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Ojai Clos Pepe Chardonnay 2000

Chardonnay from Central Coast, California
    0% ABV
    • V92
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    Winemaker Notes

    Critical Acclaim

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    Ojai
    Ojai, Central Coast, California
    Image of winery
    Adam Tolmach went to UC Davis and studied viticulture and enology, and after graduating in 1976 he settled down on the property his grandfather bought in the Ojai Valley in 1933 to farm sweet corn and melons, selling them at a roadside stand. After two years of this satisfying, yet difficult and nearly profitless work he sought employment in his field of study.

    Adam had planted a vineyard in Ojai to Syrah and Sauvignon Blanc and had begun producing wine from that fruit in 1983. When the collaboration with Clendenen ended he concentrated all his attention on The Ojai Vineyard to further explore the infinite details of his craft.

    Looking back over the last 25 years, one can see the development of The Ojai Vineyard came in three distinct phases. In the beginning it was lots of fun discovering the budding Santa Barbara County, experimenting with new plantings, new areas, and a wide selection of varietals; Pinot Noir, Chardonnay, Sauvignon Blanc, Syrah, and other Rhone varietals. Back in 1983 the vines were grown without much care in what was called a California sprawl. It took years to get growers to move towards progressive practices like drip irrigation and vertical trellising to improved wine grape quality.

    Central Coast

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    The largest and perhaps most varied of California’s wine-growing regions, the Central Coast produces a good majority of the state's wine. This vast district stretches from San Francisco all the way to Santa Barbara along the coast, and reaches inland nearly all the way to the Central Valley.

    Encompassing an extremely diverse array of climates, soil types and wine styles, it contains many smaller sub-AVAs, including San Francisco Bay, Monterey, the Santa Cruz Mountains, Paso Robles, Edna Valley, Santa Ynez Valley and Santa Maria Valley.

    While the region could probably support almost any major grape varietiy, it is famous for a few. Pinot Noir, Chardonnay, Cabernet Sauvignon and Zinfandel are among the major ones. The Central Coast is home to many of the state's small, artisanal wineries crafting unique, high-quality wines, as well as larger producers also making exceptional wines.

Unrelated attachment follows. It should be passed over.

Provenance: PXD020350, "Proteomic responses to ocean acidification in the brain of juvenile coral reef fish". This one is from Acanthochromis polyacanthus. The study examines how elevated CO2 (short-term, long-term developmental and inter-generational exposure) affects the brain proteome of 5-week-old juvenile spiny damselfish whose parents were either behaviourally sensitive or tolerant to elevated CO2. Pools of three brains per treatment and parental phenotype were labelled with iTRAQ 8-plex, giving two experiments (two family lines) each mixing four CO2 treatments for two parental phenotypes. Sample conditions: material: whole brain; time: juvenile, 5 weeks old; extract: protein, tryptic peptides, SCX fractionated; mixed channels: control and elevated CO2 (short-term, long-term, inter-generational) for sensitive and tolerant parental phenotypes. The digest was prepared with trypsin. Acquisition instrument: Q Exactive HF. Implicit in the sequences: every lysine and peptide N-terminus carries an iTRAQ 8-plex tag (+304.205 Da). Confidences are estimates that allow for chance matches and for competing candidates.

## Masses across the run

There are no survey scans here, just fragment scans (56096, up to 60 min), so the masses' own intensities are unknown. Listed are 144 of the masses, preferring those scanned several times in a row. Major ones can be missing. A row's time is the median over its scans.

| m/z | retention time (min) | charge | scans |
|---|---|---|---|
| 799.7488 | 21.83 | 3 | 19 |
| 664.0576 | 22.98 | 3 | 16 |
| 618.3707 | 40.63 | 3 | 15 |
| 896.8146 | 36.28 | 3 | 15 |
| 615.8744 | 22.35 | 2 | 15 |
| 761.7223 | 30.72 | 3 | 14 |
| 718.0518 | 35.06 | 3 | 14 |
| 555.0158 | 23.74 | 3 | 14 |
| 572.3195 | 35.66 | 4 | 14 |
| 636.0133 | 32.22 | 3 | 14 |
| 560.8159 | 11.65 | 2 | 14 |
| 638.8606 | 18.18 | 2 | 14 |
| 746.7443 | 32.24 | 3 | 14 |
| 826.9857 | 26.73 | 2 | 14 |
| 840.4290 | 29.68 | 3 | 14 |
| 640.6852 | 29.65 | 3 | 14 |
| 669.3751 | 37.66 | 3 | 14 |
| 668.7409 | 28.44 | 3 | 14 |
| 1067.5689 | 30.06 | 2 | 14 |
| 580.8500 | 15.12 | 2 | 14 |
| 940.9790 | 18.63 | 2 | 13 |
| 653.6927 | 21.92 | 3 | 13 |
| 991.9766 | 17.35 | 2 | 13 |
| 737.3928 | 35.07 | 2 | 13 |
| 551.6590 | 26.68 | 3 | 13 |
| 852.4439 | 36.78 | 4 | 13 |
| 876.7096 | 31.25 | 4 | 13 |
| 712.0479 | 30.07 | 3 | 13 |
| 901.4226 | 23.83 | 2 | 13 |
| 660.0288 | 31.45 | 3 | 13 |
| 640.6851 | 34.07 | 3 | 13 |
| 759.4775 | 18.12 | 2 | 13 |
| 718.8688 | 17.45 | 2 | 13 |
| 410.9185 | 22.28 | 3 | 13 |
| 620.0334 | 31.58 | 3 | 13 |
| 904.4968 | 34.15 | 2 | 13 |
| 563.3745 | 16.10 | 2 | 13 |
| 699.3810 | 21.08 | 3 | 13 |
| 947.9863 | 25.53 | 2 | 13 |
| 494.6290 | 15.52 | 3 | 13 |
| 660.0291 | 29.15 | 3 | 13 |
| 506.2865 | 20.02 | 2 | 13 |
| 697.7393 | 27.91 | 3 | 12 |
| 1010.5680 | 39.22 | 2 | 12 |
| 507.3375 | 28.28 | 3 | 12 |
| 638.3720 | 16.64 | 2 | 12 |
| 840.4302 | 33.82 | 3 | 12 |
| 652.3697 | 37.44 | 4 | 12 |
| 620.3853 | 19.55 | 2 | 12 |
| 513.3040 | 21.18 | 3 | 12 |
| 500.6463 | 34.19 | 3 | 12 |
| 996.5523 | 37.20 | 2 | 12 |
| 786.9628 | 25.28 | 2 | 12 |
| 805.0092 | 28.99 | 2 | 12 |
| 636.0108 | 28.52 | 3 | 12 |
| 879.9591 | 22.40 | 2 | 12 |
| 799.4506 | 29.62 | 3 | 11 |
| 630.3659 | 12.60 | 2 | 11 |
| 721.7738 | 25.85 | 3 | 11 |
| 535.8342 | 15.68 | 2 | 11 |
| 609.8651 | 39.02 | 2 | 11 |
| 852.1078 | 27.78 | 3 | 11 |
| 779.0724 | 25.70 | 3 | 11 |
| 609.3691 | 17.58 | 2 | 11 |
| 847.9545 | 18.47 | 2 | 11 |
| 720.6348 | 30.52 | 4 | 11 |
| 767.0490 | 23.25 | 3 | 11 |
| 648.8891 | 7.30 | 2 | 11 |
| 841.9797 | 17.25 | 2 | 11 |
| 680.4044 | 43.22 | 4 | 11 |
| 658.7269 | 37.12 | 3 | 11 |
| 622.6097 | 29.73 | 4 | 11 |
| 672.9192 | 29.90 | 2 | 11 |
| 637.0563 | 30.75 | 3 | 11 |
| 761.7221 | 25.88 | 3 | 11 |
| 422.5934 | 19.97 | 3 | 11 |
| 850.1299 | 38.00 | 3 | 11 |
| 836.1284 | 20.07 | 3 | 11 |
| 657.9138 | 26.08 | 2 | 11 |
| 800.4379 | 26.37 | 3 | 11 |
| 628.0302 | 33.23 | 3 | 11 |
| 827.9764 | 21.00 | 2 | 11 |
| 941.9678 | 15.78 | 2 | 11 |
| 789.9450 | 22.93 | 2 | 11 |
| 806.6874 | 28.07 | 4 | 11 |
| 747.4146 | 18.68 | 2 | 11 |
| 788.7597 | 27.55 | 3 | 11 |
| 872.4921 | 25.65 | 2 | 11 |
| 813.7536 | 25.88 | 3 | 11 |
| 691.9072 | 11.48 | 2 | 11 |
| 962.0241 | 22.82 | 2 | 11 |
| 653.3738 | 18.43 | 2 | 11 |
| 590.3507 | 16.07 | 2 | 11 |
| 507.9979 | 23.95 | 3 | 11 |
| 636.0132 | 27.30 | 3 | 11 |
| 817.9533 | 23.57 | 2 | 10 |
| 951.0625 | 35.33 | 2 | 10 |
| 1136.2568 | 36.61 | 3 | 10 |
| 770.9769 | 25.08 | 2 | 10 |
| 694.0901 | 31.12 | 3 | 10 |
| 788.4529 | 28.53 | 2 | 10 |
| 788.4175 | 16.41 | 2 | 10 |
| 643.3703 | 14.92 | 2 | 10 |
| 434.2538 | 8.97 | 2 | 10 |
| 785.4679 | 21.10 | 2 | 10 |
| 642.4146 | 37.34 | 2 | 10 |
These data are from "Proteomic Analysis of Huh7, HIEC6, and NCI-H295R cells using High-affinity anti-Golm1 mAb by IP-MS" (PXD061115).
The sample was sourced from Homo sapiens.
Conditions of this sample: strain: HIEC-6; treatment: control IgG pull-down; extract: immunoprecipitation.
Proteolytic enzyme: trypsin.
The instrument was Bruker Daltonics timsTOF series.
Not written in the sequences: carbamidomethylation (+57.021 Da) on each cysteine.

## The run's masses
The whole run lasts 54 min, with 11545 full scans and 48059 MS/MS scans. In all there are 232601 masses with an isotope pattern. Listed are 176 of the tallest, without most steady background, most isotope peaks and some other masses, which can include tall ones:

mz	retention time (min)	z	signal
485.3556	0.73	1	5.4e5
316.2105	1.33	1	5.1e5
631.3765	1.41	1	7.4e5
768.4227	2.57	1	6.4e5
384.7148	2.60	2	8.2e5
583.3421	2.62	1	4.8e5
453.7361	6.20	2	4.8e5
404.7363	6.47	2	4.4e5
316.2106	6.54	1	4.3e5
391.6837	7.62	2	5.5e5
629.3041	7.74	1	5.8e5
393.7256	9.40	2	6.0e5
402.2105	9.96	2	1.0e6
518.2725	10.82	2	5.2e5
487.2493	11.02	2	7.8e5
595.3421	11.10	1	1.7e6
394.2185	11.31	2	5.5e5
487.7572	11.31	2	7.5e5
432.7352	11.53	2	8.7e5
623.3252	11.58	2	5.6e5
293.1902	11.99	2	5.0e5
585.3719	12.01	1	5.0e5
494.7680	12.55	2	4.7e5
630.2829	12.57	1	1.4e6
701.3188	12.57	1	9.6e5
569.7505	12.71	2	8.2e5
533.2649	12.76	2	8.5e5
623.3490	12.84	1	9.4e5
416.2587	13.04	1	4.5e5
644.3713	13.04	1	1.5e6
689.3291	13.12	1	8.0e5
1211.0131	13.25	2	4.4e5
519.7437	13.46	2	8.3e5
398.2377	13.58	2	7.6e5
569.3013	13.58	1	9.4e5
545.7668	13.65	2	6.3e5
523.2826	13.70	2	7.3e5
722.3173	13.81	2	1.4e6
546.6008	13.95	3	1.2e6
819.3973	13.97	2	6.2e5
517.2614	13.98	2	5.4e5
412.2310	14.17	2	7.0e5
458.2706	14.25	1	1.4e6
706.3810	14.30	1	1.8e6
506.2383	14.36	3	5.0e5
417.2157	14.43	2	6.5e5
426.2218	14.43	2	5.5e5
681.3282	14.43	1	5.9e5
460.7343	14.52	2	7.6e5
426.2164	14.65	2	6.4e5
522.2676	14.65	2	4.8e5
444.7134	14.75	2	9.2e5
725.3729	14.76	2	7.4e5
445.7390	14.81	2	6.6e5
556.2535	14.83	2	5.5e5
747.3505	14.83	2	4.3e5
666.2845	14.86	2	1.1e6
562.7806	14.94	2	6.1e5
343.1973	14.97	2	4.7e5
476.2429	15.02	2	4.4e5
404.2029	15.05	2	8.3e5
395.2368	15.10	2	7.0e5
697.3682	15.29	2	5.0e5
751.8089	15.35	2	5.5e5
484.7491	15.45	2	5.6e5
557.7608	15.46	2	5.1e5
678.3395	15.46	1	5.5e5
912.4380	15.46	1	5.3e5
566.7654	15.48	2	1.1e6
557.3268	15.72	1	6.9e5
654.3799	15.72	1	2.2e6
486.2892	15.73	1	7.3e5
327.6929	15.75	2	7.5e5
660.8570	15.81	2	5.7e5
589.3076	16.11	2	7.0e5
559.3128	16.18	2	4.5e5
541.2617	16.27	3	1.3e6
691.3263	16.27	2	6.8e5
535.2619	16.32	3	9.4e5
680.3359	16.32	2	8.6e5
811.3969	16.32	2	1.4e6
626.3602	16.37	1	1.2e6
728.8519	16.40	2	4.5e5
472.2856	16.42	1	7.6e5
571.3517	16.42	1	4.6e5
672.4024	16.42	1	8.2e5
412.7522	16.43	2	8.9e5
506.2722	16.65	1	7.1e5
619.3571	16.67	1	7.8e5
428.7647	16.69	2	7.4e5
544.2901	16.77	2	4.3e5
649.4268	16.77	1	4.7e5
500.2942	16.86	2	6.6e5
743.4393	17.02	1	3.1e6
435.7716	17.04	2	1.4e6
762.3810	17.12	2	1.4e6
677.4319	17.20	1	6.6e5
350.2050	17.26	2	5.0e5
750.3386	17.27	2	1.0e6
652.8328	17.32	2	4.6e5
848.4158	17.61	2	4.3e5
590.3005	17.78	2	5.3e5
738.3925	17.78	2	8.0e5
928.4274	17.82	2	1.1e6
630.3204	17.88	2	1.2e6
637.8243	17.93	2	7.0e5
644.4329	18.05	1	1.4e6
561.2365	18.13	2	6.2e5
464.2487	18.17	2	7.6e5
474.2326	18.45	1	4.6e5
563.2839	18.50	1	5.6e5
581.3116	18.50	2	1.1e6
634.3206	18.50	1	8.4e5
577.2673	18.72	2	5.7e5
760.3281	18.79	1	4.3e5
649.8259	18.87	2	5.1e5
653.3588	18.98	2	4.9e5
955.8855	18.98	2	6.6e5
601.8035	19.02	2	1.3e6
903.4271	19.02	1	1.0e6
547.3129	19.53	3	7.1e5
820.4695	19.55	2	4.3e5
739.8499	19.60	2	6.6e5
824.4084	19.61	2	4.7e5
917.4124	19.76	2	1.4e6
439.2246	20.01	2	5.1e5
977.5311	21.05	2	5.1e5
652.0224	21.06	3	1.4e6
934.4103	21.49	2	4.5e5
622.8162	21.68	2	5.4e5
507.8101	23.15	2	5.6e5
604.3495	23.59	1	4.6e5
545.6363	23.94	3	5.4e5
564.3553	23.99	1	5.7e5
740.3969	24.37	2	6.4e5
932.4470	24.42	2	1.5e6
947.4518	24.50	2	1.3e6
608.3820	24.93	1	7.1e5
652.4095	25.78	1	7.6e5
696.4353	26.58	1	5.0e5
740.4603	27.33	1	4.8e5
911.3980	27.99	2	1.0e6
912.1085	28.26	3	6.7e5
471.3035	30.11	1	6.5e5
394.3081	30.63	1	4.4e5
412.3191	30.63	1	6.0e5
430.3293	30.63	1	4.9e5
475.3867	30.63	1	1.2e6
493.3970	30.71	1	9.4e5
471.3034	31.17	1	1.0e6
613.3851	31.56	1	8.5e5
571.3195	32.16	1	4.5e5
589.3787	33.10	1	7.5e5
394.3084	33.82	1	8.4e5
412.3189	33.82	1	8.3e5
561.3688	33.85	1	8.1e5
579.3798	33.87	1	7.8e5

Chardonnay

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    One of the most popular and versatile white wine grapes, Chardonnay offers a wide range of flavors and styles depending on where it is grown and how it is made. While practically every country in the wine producing world grows it, Chardonnay from its Burgundian homeland produces some of the most remarkable and longest lived examples. As far as cellar potential, white Burgundy rivals the world’s other age-worthy whites like Riesling or botrytized Semillon. California is Chardonnay’s second most important home, where both oaky, buttery styles and leaner, European-inspired wines enjoy great popularity. Oregon, Australia and South America are also significant producers of Chardonnay.

    In the Glass

    When planted on cool sites, Chardonnay flavors tend towards grapefruit, lemon zest, green apple, celery leaf and wet flint, while warmer locations coax out richer, more tropical flavors of melon, peach and pineapple. Oak can add notes of vanilla, coconut and spice, while malolactic fermentation imparts a soft and creamy texture.

    Perfect Pairings

    Chardonnay is as versatile at the table as it is in the vineyard. The crisp, clean, Chablis-like styles go well with flaky white fish with herbs, scallops, turkey breast and soft cheeses. Richer Chardonnays marry well with lobster, crab, salmon, roasted chicken and creamy sauces.

    Sommelier Secret

    Since the 1990s, big, oaky, buttery Chardonnays from California have enjoyed explosive popularity. More recently, the pendulum has begun to swing in the opposite direction, towards a clean, crisp style that rarely utilizes new oak. In Burgundy, the subregion of Chablis, while typically employing the use of older oak barrels, produces a similar bright and acid-driven style. Anyone who doesn't like oaky Chardonnay would likely enjoy its lighter style.

    CNC444591_2000 Item# 59171